Alternate title: the day my NAS died
System booting? Yes but the system has been booting for literally hours now. If it hasn’t booted within five minutes, there’s something wrong.
And dear reader, there was indeed something wrong. I tried all the usual stuff; turning it off and on again, leaving it off for a couple of days, pulling all the hard drives out, turning it off and on in between all of those steps, but nothing worked, nor did it give me any kind of video output to indicate what might be wrong. It turned on, but wouldn’t boot into the OS. That probably should have been my first clue that although something was wrong, maybe it wasn’t completely dead. And if it wasn’t completely dead, then maybe there was something we could do to fix it.
But after unplugging every piece of hardware I had added to the QNAP and returning it to the stock hardware configuration, the thing would still not boot up properly, giving me that same error message. System booting. Whatever was wrong with it, it wasn’t because of something I had added or done to the system, which probably meant it was hardware-related. Ugh.
With my extensive troubleshooting prowess exhausted, it was time to turn to old mate Google.
Google immediately led me to a 100-page forum thread about the issue on QNAP own forums. This was either very good, or very bad. In my case it meant it was initially very bad because it meant I had to read through most of it, but then things turned out very good because within those 100 pages, there was the trifecta: a known recurring issue, exact steps to diagnose that specific issue, and a fix that worked for enough people for it to be considered the official unofficial fix.
The problem, as it was described, is some kind of “degraded” LPC clock. As I understand it, basically there’s some kind of timing component that keeps things in your PC running on time for lower-pin (Intel’s definition of lower-pin here actually means 1170 soldered pins) processors like the Intel Celeron J1900 in the QNAP that I have. What happens is that in some systems, including in my QNAP and even some Synology units, that the circuit for this LPC clock degrades over time due to “reasons”, and eventually reaches a state where it fails to provide a stable clock to the system, meaning that the CPU doesn’t work like it should. Or something along those lines, anyway.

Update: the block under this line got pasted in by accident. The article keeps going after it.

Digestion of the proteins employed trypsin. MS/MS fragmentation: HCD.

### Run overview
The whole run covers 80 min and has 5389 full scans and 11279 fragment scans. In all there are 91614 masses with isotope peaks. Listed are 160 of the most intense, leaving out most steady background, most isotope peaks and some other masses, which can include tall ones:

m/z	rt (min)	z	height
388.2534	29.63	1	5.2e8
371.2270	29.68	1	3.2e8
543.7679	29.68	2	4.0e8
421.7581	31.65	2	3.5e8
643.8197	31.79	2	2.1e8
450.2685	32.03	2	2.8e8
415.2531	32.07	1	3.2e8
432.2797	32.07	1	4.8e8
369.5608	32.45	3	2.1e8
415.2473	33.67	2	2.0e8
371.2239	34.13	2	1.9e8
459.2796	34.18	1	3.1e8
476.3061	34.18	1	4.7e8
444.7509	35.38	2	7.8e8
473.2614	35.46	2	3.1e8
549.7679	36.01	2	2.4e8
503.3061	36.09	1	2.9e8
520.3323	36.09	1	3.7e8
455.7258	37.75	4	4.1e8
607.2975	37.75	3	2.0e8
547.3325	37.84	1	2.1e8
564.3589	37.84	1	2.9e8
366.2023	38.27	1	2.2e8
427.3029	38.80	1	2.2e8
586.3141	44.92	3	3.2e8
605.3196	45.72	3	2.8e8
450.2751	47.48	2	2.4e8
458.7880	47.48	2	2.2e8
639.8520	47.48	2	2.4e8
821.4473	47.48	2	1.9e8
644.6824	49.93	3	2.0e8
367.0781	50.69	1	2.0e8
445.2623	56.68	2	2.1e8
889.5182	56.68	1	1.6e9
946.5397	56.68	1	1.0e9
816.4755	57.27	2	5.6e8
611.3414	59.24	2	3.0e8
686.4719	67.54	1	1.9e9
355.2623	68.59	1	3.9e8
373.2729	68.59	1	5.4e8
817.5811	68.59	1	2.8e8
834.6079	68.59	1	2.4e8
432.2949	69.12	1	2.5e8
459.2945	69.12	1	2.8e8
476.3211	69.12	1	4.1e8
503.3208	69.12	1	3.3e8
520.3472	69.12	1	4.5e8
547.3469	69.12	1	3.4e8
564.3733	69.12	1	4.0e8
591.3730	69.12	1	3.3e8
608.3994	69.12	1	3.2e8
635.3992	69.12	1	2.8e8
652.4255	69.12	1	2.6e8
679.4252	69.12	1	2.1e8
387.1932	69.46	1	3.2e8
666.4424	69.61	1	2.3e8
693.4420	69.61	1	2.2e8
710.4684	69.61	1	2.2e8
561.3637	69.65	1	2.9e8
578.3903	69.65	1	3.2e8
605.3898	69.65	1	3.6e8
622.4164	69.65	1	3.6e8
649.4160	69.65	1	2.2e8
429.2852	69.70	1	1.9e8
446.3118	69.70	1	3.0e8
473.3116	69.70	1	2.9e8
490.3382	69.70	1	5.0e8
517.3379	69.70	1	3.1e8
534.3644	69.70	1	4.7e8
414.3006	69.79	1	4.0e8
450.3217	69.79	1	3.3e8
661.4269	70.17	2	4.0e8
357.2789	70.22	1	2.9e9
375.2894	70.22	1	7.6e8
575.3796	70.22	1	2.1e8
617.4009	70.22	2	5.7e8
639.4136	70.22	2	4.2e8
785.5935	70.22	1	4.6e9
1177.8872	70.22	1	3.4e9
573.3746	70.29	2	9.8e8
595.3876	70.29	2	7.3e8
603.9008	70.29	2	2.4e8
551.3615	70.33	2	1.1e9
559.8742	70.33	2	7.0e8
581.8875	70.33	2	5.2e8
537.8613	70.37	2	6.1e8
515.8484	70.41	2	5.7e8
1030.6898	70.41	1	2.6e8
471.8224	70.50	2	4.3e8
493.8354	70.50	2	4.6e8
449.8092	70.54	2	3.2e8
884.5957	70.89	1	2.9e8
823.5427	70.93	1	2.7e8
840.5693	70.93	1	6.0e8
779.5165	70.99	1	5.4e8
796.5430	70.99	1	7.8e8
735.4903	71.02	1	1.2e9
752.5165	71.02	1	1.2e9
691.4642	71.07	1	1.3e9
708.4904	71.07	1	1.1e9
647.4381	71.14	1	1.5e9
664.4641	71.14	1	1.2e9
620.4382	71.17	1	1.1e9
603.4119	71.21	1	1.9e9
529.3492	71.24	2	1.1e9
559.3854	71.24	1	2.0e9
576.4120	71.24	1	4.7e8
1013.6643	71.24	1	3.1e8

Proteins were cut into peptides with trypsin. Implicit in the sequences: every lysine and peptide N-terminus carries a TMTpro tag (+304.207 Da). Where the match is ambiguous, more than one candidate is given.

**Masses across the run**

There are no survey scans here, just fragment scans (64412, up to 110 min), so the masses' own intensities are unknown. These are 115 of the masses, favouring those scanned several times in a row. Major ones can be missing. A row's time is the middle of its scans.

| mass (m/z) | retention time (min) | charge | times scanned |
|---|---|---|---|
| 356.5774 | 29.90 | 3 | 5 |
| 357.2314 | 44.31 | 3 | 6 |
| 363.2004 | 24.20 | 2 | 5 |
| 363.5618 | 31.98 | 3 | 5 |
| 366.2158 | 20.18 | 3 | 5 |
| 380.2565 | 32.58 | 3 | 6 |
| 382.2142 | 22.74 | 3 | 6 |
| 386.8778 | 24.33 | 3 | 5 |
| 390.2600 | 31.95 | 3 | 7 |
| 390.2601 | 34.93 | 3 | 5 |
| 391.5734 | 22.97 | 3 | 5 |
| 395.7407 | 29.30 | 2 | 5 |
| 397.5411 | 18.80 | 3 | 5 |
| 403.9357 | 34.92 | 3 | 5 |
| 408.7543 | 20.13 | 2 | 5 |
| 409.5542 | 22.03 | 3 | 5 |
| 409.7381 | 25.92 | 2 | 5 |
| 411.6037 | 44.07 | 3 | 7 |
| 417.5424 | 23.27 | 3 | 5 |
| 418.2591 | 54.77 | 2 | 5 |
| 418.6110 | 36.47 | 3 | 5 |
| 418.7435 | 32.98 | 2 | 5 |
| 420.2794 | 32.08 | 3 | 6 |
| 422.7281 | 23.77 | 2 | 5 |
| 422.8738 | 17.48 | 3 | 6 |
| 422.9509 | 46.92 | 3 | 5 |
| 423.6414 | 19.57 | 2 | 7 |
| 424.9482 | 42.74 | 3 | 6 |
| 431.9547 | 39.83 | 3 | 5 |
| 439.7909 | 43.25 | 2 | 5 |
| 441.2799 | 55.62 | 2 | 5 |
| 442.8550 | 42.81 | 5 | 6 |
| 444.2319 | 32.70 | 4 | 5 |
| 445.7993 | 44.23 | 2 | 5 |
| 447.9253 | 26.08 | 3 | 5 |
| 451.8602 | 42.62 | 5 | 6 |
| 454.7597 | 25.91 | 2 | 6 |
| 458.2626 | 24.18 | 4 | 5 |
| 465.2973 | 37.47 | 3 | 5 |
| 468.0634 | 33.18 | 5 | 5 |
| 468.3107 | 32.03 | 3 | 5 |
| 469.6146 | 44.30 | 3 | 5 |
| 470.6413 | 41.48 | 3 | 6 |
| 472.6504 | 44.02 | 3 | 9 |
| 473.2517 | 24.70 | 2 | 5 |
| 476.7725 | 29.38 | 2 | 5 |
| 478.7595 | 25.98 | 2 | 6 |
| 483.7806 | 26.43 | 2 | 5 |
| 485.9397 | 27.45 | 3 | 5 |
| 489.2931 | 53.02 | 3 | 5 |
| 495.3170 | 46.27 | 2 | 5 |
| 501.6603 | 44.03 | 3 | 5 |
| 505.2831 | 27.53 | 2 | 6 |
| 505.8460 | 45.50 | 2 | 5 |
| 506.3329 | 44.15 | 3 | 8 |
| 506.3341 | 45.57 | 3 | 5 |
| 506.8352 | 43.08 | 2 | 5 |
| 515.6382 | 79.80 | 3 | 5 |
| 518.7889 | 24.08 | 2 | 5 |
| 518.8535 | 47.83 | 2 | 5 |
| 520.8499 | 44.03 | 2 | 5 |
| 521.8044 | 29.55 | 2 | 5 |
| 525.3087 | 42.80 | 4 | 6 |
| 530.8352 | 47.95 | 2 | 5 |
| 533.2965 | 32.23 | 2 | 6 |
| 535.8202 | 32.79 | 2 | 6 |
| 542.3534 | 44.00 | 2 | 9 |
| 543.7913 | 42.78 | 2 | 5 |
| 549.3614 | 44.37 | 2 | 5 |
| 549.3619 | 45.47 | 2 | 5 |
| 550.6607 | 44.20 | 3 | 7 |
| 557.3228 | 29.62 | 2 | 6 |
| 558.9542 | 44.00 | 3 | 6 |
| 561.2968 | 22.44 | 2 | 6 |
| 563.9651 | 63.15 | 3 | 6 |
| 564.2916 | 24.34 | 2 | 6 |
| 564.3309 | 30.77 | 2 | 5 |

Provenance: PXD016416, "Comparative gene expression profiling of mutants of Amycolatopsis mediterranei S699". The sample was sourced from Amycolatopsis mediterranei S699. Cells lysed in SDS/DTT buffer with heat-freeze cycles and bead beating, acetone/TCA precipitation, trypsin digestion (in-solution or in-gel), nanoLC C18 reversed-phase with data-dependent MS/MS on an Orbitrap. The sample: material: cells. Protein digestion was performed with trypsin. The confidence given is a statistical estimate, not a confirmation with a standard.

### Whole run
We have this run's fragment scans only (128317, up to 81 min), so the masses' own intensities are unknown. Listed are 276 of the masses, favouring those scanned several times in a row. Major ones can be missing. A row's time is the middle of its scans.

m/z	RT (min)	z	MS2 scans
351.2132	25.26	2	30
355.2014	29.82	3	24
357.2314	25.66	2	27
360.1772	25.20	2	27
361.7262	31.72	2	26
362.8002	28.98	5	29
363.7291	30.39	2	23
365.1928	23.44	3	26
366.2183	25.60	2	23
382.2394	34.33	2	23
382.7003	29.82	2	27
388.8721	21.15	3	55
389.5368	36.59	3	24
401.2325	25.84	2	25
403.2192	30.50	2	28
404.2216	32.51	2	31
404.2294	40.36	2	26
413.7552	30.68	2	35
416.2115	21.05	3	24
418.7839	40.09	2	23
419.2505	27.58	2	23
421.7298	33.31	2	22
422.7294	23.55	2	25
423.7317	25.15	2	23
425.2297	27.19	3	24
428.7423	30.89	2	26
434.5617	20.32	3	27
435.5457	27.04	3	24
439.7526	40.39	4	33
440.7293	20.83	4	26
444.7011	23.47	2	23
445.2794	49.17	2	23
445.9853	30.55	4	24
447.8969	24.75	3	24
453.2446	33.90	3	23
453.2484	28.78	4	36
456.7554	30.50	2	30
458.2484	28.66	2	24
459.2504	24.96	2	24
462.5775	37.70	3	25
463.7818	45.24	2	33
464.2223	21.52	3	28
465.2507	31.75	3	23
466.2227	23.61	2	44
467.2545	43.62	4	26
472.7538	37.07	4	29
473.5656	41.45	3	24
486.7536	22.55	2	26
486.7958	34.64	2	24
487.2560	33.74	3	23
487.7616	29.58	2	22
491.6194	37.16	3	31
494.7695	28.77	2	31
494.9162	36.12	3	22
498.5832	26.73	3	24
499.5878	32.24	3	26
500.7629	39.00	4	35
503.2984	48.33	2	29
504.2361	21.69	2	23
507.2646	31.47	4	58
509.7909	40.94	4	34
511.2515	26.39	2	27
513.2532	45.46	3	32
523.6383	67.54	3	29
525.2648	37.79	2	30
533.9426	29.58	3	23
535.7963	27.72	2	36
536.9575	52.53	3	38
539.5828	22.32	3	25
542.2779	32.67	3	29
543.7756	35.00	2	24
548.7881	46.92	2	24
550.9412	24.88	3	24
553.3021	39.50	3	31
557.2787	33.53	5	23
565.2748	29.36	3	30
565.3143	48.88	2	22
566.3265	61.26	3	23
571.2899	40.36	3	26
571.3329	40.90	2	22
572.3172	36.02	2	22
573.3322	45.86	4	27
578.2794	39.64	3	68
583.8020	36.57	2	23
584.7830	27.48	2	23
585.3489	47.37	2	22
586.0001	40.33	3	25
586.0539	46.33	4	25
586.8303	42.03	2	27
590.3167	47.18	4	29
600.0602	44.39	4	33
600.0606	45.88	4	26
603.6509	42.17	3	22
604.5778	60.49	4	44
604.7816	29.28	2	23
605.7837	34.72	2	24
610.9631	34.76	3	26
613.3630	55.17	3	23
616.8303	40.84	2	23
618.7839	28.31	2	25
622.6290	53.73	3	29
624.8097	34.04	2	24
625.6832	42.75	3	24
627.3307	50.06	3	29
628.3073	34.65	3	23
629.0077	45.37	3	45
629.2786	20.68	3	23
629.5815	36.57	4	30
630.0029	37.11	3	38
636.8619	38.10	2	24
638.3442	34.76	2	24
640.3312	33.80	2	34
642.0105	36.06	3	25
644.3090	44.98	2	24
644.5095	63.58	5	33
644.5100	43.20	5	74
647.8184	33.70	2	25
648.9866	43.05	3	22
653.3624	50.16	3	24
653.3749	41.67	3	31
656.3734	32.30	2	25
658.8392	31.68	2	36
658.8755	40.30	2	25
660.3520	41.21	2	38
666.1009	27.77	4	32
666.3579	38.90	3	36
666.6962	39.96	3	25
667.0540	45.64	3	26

According to the forum post it’s remarkably similar to an issue that affected the Intel C2000 Atom processors, which Cisco and Synology both issued advisories about all the way back in 2017, although that case was slightly more serious as it caused C2000 Atom-equipped gear to fail after as short as 18 months. In the case of my QNAP, it lasted over six years. Not bad, but buyer beware, I guess, not that you’d be able to tell this kind of thing at the time of purchase.
Thankfully, diagnosing the issue is pretty easy. Use a multimeter to measure the voltage between some pins or pads on the motherboard, depending on your specific model of QNAP, and if the voltage shows over 2V, your LPC CLK is likely broken and needs to be fixed if you want to use your NAS again.
The fix is easy enough as well. Because we need to drop the voltage of the LPC CLK signal, we can drop in a resistor. Experimentation by some helpful forum members indicated that a 100 Ohm resistor, soldered between the “negative cycle transistor” and ground, will restore the voltage to a correct value to allow the LPC CLK to supply a correct clock signal to the CPU.
There was just one problem. Well, besides “the problem”. I don’t own a multimeter, nor a soldering iron. Oh, and I don’t really know how to solder. I’ve soldered before, but I wouldn’t say I’m particularly good at it. But as my old swimming coach used to say, no one is born knowing how to swim or solder, so I grabbed a cheap and cheerful soldering iron, some solder, a multimeter, and prepared myself for the hackiest soldering job in the world. Yes, it was really that bad. No, I didn’t trim the ends of the resistor. Yes, I probably should have. Yes, I managed to melt a little plastic connector next to where I was soldering, but in my defence, it was impractical to pull out the entire motherboard for easier access, so I kind of had to do it in situ while it was still attached to the case, which made it all the more awkward. No, I’m not going to show you a picture. Suffice to say, I got the job done. Just.
After all was said and done, and I put my drives back into the system, it booted up just fine. Not that I didn’t expect it to, given so many other people had had success after attempting the same fix, but it was still a relief. Getting the system back up and running again meant I didn’t have to try and go to lengths to recover the data I cared about, never mind wondering what was on there that I might have forgotten about in the first place.
I wish that was the end of the story. Alas, the forum had one more golden nugget of information to dispense, and that was that the fix was only temporary. Continued degradation of the clock timer was inevitable, and the next time it failed, there was no guarantee it would be fixable with any kind of resistor. It was hard to estimate how long the fix would work for, but six months to a couple of years seemed reasonable. Reasonable, but only if you were willing to put up with the fact that your NAS might die at any moment, and maybe even be completely unrecoverable from that point on.
Which worked for me, because now I knew that it was on the way out, it was time to build a replacement.